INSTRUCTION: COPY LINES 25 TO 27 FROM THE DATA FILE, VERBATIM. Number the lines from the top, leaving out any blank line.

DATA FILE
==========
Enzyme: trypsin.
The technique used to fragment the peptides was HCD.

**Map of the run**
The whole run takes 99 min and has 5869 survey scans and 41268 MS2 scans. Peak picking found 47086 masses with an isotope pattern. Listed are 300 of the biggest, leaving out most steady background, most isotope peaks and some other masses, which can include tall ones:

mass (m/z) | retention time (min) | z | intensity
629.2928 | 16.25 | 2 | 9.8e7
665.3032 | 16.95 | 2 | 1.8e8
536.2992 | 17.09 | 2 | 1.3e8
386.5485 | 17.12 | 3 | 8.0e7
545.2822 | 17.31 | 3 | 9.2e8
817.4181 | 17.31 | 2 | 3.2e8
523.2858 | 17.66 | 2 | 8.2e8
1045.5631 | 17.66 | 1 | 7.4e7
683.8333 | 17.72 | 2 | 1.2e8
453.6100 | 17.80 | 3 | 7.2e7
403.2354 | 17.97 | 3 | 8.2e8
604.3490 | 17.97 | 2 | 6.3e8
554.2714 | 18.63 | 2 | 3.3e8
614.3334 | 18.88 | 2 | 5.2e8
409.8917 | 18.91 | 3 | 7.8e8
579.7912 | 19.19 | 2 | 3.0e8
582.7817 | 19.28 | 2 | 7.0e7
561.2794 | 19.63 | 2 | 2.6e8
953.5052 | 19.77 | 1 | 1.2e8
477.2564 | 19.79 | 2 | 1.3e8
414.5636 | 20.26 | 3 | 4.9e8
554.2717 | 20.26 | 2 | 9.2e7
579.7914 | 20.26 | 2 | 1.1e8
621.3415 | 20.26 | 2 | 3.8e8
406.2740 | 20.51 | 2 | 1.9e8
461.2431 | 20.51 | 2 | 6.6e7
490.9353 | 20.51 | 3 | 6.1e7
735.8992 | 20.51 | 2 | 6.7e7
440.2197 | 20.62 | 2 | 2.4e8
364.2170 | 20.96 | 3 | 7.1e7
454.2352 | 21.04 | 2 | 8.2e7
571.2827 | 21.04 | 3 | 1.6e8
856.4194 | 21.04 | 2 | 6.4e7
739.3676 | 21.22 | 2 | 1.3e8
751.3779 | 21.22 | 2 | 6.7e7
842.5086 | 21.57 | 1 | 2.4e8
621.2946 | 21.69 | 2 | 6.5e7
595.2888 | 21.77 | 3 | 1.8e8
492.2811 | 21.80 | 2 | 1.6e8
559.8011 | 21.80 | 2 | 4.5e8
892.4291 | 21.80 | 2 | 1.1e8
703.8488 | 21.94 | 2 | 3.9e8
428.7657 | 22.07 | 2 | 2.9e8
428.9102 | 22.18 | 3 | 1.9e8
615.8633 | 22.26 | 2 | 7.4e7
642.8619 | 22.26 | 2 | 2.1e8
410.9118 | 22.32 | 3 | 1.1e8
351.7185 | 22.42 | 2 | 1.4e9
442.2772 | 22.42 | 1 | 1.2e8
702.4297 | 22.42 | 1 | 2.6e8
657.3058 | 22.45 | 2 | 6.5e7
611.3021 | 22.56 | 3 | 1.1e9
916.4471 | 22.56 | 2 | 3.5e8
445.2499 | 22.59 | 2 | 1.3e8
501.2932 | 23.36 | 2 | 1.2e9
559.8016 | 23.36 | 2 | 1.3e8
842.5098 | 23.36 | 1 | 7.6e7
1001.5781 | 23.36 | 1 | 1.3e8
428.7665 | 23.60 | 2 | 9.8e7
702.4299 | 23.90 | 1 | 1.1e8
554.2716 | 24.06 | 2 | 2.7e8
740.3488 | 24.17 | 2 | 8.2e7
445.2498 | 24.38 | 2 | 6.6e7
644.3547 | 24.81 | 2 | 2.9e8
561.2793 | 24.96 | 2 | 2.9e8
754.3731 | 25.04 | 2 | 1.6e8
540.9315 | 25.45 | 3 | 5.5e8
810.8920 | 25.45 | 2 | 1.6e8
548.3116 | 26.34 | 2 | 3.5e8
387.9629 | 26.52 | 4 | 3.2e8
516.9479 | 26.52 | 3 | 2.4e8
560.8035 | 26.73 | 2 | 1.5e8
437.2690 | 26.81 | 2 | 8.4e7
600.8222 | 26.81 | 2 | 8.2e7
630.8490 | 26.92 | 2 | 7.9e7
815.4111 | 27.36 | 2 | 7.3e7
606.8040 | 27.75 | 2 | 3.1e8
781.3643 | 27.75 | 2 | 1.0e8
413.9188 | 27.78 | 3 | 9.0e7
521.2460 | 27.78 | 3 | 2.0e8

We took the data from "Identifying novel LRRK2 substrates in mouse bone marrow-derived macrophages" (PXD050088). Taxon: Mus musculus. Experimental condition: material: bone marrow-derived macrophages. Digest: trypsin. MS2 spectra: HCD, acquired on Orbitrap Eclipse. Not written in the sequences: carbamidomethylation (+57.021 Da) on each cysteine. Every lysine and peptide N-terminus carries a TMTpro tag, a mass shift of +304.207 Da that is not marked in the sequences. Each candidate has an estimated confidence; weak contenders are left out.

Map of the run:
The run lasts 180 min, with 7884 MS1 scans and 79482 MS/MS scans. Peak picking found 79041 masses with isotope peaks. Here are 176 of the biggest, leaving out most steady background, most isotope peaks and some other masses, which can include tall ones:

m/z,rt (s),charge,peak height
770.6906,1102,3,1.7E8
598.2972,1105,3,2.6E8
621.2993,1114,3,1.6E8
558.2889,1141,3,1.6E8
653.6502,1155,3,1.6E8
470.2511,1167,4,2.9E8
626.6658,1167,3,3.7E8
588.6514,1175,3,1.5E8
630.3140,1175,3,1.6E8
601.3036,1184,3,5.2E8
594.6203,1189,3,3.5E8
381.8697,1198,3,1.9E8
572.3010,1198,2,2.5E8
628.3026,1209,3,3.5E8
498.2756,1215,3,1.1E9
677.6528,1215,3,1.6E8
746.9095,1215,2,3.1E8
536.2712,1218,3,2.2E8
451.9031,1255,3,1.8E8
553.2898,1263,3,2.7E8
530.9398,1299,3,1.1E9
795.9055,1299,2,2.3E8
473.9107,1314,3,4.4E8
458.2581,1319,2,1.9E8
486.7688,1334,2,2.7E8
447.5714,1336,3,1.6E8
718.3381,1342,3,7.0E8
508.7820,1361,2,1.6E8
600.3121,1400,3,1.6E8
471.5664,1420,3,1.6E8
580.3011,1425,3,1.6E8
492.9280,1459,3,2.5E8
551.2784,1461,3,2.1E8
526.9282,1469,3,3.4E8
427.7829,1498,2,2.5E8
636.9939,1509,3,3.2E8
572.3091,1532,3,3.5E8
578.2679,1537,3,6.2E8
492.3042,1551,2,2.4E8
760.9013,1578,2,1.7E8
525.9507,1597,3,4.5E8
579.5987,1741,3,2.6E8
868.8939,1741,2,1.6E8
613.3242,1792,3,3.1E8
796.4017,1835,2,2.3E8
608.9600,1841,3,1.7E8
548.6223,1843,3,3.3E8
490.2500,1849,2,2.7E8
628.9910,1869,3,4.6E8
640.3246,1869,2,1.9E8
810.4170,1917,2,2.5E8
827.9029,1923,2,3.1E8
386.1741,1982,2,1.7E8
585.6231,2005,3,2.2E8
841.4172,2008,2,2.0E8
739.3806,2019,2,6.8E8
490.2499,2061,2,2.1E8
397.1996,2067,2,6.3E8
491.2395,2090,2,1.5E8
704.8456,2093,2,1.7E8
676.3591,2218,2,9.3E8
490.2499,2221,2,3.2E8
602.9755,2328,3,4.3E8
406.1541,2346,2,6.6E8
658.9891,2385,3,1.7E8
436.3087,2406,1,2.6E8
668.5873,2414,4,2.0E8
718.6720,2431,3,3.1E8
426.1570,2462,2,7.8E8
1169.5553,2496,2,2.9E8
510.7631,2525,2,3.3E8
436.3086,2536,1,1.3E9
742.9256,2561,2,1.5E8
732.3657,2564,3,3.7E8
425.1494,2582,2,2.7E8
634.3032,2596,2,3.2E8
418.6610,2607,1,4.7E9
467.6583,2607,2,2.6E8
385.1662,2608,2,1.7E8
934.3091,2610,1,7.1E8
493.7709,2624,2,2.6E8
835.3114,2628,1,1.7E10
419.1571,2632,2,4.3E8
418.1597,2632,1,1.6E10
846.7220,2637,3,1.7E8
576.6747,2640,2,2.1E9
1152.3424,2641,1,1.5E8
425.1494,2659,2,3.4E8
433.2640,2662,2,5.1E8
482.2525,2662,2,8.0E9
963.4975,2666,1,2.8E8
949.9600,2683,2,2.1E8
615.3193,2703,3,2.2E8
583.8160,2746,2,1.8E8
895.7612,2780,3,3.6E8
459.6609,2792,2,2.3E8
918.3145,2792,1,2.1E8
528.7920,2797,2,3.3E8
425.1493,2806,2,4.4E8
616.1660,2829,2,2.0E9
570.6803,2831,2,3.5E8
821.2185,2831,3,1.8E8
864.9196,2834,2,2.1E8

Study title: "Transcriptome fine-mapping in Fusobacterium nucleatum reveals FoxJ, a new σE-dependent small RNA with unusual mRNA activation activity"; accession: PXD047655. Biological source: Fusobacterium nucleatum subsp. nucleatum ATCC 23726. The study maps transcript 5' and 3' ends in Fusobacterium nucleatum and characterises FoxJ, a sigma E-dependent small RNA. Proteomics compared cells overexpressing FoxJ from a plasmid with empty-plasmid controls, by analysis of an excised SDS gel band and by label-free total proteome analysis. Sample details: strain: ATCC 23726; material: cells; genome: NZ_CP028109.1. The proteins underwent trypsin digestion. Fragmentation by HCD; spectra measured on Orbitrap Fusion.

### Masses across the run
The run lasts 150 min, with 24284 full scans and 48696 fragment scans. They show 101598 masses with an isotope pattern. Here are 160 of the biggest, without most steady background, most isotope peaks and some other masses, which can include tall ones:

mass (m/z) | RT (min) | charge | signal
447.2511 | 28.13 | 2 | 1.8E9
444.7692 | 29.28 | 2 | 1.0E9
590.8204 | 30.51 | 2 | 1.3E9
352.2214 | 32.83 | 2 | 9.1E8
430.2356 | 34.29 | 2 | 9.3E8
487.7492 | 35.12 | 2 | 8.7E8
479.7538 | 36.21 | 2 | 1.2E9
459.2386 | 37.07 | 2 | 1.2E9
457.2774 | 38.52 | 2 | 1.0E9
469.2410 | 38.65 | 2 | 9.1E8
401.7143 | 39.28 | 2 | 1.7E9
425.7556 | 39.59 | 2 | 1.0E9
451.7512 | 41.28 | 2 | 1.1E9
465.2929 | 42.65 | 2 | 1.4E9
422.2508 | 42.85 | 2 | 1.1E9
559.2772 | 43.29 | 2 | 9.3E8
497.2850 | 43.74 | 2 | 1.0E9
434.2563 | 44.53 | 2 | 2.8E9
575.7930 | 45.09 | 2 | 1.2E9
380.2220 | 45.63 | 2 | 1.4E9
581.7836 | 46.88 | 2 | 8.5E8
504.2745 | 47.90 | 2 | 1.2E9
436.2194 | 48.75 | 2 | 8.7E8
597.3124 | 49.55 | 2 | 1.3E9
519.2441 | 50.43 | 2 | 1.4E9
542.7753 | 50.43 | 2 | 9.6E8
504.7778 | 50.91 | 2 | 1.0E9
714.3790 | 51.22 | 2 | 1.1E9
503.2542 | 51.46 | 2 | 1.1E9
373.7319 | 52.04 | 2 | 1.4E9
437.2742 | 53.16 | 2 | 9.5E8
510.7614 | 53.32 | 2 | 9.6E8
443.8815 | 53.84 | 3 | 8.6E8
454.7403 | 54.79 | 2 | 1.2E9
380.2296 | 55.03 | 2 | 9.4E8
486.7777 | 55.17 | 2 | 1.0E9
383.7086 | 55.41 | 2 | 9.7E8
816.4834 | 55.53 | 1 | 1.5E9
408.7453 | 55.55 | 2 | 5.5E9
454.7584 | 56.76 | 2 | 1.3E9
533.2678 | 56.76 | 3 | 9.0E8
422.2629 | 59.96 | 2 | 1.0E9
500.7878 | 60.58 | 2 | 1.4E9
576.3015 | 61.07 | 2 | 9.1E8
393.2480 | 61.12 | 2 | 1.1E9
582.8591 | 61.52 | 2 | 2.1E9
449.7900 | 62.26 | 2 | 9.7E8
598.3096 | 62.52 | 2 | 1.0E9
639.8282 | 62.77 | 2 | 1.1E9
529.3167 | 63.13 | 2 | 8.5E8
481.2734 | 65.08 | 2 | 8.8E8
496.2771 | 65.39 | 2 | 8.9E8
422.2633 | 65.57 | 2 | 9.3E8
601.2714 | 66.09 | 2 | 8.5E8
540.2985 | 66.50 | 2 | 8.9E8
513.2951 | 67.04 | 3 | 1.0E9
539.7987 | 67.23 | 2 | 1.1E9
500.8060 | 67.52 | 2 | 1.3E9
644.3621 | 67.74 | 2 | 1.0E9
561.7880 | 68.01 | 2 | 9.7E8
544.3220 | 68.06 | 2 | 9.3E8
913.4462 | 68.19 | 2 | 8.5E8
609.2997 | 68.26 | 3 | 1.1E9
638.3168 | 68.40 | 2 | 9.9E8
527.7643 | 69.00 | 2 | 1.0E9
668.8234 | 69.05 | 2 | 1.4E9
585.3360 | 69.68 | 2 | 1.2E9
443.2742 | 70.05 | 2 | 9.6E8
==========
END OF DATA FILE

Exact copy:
477.2564 | 19.79 | 2 | 1.3e8
414.5636 | 20.26 | 3 | 4.9e8
554.2717 | 20.26 | 2 | 9.2e7